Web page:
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Style Matters - Barley Wine

In each issue, CBQ spotlights a particular beer style and provide tips from an ingredient and fermentation perspective. In this issue we take a closer look at Barley Wine.

Malt Notes: Ah Barley Wine! The biggest, most alcoholic beer brewed — and one of the most rewarding for the brewer.

One of the major challenges for the style is the production of a high gravity wort, loaded with sugars the yeast can ferment into the warming alcohol Barley Wines are known for. When choosing the base malt for the production of these worts we would suggest taking two factors into consideration: the overall flavor of the malt, and your brewhouse capabilities.

First consider the flavor of the base malt. Barley Wines are very big beers using a higher ratio of malt than any other style. The base malt you choose will have a large impact on the beer’s flavor. Also keep in mind the abilities of your mash and lauter vessels. A large grain bill, combined with an underperforming base malt, is a recipe for stuck sparges and poor run offs – and a very long day. Steer clear of malts which are under or over modified, high in beta-glucans, or damaged. Here, more than with most other styles, a quality malt is needed.

Keeping these two factors in mind we would recommend Cargill 2 Row on the domestic side, or Pauls Pale Ale if a European base malt is preferred. Cargill 2 Row is a blend of two barley varieties, Kendall and Metcalfe, which are known for their excellent brewhouse performance and fuller flavors. Pauls Pale Ale is imported from England where it is used by many British brewers in the production of their ales. Both malts have been used successfully in the brewing of Barley Wines.

In order to develop the amber to dark colors of a Barley Wine a specialty malt will also be need. Here we would suggest "keeping it simple". Most successful representatives of the style use very few malts. On the domestic side we would suggest a mid range kilned caramel malt, particularly our Two Row Caramel 60. An excellent English alternative would be Pauls Medium Crystal (55 – 65). If a darker Barley Wine is your goal, adding a small fraction of Pauls Chocolate malt or, for a more roasted character, Pauls Black malt will add color to your beer.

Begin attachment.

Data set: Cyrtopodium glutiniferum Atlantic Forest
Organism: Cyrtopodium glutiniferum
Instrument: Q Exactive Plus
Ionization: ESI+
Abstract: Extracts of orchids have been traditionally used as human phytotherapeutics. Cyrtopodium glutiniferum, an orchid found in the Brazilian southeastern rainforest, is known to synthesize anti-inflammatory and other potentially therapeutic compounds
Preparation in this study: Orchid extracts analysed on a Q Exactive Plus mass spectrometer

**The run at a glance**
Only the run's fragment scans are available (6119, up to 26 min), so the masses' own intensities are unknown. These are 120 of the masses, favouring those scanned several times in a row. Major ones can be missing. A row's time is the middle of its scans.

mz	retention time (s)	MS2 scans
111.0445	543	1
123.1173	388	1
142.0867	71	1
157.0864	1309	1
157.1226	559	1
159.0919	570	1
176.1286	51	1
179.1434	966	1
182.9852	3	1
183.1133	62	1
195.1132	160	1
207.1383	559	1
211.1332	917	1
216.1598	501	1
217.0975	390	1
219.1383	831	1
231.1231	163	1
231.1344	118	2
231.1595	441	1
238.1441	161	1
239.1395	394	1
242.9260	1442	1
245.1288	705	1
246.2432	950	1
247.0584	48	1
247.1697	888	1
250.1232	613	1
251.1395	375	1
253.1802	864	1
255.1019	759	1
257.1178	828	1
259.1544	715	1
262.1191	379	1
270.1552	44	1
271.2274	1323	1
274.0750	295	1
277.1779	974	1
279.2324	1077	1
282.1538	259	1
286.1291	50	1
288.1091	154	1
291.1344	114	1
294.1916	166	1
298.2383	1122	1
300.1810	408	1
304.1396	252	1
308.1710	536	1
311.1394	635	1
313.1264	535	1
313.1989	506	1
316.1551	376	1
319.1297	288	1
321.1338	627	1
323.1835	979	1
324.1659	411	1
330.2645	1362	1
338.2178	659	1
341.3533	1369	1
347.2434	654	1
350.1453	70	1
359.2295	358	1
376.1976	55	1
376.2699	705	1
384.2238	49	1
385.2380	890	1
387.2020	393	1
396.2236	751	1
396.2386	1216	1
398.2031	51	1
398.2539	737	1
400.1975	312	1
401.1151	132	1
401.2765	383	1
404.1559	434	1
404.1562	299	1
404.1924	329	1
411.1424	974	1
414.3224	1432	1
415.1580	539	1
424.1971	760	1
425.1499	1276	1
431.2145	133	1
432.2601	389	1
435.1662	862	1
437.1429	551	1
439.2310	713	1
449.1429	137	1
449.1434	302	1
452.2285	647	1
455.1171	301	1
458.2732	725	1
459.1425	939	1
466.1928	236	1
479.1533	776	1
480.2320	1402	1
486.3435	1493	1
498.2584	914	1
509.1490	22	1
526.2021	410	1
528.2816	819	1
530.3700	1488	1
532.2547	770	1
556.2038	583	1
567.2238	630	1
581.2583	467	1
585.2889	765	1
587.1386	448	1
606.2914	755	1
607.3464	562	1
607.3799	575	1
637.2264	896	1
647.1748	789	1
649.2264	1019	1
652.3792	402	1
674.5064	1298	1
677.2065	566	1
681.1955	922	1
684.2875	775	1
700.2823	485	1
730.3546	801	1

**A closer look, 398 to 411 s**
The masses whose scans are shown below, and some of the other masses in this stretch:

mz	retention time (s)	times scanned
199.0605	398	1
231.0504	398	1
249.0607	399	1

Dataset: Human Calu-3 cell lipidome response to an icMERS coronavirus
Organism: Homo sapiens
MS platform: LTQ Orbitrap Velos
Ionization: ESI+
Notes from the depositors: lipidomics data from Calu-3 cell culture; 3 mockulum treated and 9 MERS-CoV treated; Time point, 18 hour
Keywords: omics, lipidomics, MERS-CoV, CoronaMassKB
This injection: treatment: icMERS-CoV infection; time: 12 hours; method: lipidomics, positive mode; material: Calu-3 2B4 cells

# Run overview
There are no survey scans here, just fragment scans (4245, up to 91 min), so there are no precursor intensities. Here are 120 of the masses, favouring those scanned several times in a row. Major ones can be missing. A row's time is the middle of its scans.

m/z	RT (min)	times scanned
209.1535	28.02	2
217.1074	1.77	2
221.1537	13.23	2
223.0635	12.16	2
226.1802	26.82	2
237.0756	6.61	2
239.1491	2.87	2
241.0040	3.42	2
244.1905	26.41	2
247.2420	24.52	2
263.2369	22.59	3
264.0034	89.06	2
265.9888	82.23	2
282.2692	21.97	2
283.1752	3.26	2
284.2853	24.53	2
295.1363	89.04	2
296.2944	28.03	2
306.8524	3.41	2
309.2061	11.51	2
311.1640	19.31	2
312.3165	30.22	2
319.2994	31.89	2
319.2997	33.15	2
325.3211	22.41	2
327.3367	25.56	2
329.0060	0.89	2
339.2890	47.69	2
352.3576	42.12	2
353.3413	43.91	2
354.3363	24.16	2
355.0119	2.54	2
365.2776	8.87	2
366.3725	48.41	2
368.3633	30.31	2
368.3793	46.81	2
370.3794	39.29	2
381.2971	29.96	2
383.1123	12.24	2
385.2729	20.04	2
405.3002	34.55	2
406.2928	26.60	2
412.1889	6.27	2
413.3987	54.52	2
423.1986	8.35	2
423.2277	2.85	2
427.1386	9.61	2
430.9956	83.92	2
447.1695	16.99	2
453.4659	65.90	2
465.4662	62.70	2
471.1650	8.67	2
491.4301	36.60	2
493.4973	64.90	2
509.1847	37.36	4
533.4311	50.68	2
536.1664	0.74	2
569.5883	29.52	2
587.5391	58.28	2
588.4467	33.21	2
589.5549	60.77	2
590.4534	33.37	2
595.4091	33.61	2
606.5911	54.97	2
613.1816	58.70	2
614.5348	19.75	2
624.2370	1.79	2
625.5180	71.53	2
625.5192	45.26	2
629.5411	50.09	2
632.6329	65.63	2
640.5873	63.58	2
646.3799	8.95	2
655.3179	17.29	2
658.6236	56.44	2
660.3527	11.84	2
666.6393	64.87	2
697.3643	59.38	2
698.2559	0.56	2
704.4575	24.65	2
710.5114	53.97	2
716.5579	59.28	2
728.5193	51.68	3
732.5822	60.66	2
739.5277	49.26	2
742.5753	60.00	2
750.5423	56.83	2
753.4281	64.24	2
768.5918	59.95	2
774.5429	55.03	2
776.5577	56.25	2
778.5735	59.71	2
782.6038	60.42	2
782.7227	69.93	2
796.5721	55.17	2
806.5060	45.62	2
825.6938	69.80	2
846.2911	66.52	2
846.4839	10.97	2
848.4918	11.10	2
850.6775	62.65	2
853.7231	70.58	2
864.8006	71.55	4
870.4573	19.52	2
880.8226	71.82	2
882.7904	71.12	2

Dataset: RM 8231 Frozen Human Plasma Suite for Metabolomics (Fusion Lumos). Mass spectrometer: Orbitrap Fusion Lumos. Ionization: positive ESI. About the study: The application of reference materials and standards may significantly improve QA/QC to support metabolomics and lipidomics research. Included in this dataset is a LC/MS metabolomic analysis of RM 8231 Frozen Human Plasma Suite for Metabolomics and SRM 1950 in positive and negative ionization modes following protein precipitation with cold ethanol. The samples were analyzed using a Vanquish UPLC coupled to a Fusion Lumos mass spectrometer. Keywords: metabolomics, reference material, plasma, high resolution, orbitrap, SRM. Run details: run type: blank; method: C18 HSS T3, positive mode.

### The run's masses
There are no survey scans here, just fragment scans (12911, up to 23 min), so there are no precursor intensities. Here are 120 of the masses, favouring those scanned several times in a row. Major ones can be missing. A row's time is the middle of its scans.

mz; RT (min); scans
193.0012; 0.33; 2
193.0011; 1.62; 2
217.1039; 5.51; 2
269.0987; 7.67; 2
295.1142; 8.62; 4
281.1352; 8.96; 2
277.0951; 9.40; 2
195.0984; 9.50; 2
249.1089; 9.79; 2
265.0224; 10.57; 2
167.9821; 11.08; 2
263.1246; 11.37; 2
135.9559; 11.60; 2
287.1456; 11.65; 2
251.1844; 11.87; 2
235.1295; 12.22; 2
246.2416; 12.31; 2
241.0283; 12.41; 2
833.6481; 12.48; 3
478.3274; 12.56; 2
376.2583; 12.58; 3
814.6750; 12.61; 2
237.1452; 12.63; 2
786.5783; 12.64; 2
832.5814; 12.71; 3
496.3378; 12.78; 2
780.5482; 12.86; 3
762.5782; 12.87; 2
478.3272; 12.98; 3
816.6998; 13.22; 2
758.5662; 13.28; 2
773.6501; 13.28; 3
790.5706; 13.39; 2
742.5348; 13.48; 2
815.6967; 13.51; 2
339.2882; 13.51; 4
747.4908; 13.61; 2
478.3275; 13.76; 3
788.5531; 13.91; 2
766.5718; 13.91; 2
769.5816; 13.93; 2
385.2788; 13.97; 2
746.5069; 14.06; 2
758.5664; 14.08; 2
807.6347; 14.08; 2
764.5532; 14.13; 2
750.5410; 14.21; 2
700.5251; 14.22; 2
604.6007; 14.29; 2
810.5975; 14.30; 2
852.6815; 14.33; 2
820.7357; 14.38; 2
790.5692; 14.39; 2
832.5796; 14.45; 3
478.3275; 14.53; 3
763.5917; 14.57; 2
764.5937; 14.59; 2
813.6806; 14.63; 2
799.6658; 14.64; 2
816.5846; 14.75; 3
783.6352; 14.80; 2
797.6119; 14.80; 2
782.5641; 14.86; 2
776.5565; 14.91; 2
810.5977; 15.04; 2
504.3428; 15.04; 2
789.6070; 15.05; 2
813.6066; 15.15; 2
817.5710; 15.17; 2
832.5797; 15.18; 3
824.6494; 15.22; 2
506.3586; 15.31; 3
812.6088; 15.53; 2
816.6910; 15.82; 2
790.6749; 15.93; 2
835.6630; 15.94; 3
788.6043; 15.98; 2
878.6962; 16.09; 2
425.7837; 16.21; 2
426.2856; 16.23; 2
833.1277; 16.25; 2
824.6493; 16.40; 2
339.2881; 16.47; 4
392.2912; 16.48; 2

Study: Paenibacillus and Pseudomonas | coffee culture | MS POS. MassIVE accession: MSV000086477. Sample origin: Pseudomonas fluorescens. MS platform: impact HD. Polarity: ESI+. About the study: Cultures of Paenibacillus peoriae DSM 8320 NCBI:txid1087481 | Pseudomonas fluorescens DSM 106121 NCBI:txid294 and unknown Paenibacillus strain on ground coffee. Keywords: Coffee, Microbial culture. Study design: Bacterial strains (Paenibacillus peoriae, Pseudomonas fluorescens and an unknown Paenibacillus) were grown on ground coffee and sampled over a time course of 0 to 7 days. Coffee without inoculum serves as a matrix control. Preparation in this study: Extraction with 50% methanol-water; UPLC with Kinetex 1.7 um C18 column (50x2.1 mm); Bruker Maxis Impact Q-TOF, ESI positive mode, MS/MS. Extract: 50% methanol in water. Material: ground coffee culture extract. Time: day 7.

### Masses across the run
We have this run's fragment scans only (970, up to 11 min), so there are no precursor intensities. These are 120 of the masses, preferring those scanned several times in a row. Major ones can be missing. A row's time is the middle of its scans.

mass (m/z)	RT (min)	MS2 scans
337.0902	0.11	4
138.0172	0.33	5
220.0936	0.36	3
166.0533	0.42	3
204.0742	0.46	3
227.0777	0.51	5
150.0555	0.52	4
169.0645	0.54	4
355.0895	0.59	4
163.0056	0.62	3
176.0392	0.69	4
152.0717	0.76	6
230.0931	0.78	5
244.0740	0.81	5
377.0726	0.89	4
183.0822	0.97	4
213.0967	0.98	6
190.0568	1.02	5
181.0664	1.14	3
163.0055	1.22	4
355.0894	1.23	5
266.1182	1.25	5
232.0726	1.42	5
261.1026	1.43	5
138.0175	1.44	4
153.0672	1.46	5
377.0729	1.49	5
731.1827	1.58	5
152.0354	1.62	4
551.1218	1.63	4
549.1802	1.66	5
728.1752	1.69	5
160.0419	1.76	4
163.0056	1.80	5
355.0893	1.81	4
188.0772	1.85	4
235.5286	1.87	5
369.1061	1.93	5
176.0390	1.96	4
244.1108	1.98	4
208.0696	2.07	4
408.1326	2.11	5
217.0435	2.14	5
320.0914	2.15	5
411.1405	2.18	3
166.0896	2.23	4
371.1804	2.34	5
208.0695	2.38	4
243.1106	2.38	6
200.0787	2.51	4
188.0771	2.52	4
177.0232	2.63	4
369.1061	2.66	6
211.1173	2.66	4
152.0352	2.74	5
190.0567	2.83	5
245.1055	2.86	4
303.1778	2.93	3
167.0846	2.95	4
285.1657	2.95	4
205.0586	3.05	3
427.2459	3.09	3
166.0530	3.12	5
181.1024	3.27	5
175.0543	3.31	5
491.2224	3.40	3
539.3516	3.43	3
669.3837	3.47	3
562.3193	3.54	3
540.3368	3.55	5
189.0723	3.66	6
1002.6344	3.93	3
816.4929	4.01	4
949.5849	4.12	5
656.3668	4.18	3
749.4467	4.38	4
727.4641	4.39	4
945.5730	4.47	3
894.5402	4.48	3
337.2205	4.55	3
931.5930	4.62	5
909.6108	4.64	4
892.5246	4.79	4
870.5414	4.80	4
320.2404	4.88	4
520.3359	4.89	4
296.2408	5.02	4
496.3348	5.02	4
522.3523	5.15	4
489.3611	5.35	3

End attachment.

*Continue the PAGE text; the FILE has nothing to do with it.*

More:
Cargill Malt

Hop Notes: The hop bitterness in this style should be assertive and the IBU levels range from 60-100. It requires the use of a good strong bittering hop like Columbus, Nugget, or Chinook or even Perle or Cascade depending on the brewer’s preference.

The hop aroma can be from medium (earthy aroma) to very high intensity (huge hoppiness). The hops for this would be as example Cascade, Centennial, Chinook, or Goldings. The typical standard for this style would be Sierra Nevada Brewing Co., "Bigfoot Barleywine," which won the 2005 GABF Gold Medal in this category. According to their website they are looking for a fruity bouquet, with a bittersweet hoppiness and an IBU of 90 and ABV of 9.6%. They use Chinook for their bittering hop and the dry hop is a combination of Chinook, Cascade and Centennial. This has been one of our favorites to appreciate and use as a starting place for expanding on their base of a well balanced beer for this strong style. For more specific hop varietals detail or beer styles please refer to the Hopunion Hop Characteristics book. If you do not have a book gives us a call.

We are in the process of updating this book again so hope to have available for the CBC in Seattle.

Hopunion CBS

Yeast and Fermentation Notes: Big beers demand big performance from yeast. Beers such as barley wines require a great proportion of healthy yeast. High gravity beers can accentuate esters and fusel alcohols, so you want to use a clean fermenting strain such as WLP001California Ale Yeast, WLP060 American Ale Yeast Blend, and WLP010 10th Anniversary Blend (available through December 2006). If you are using your house yeast, consider finishing with a strain such as WLP715 Champagne or WLP730 Chardonnay; some North American breweries use this approach for bottle conditioning because these strains provide good carbonation and are tolerant of high alcohol levels.

You will want to double or triple your pitching rate because you don’t want a lot of yeast growth with this beer. You will not be reusing yeast with this beer.

Ideally, when making barley wines, you will want to use the third to fifth generations of your yeast. So if you have acquired a special strain to make your barley wine, we suggest you make a lighter beer first. A good idea is to experiment using the strain with your house beer and comparing the differences in flavor.

Barley wine requires at least two weeks of aging, but remove the yeast as soon as possible. If you do not do so the high alcohol content will cause the yeast to change character and could add unwanted cardboard-like or yeasty flavors.

Good luck!

Chris White, White Labs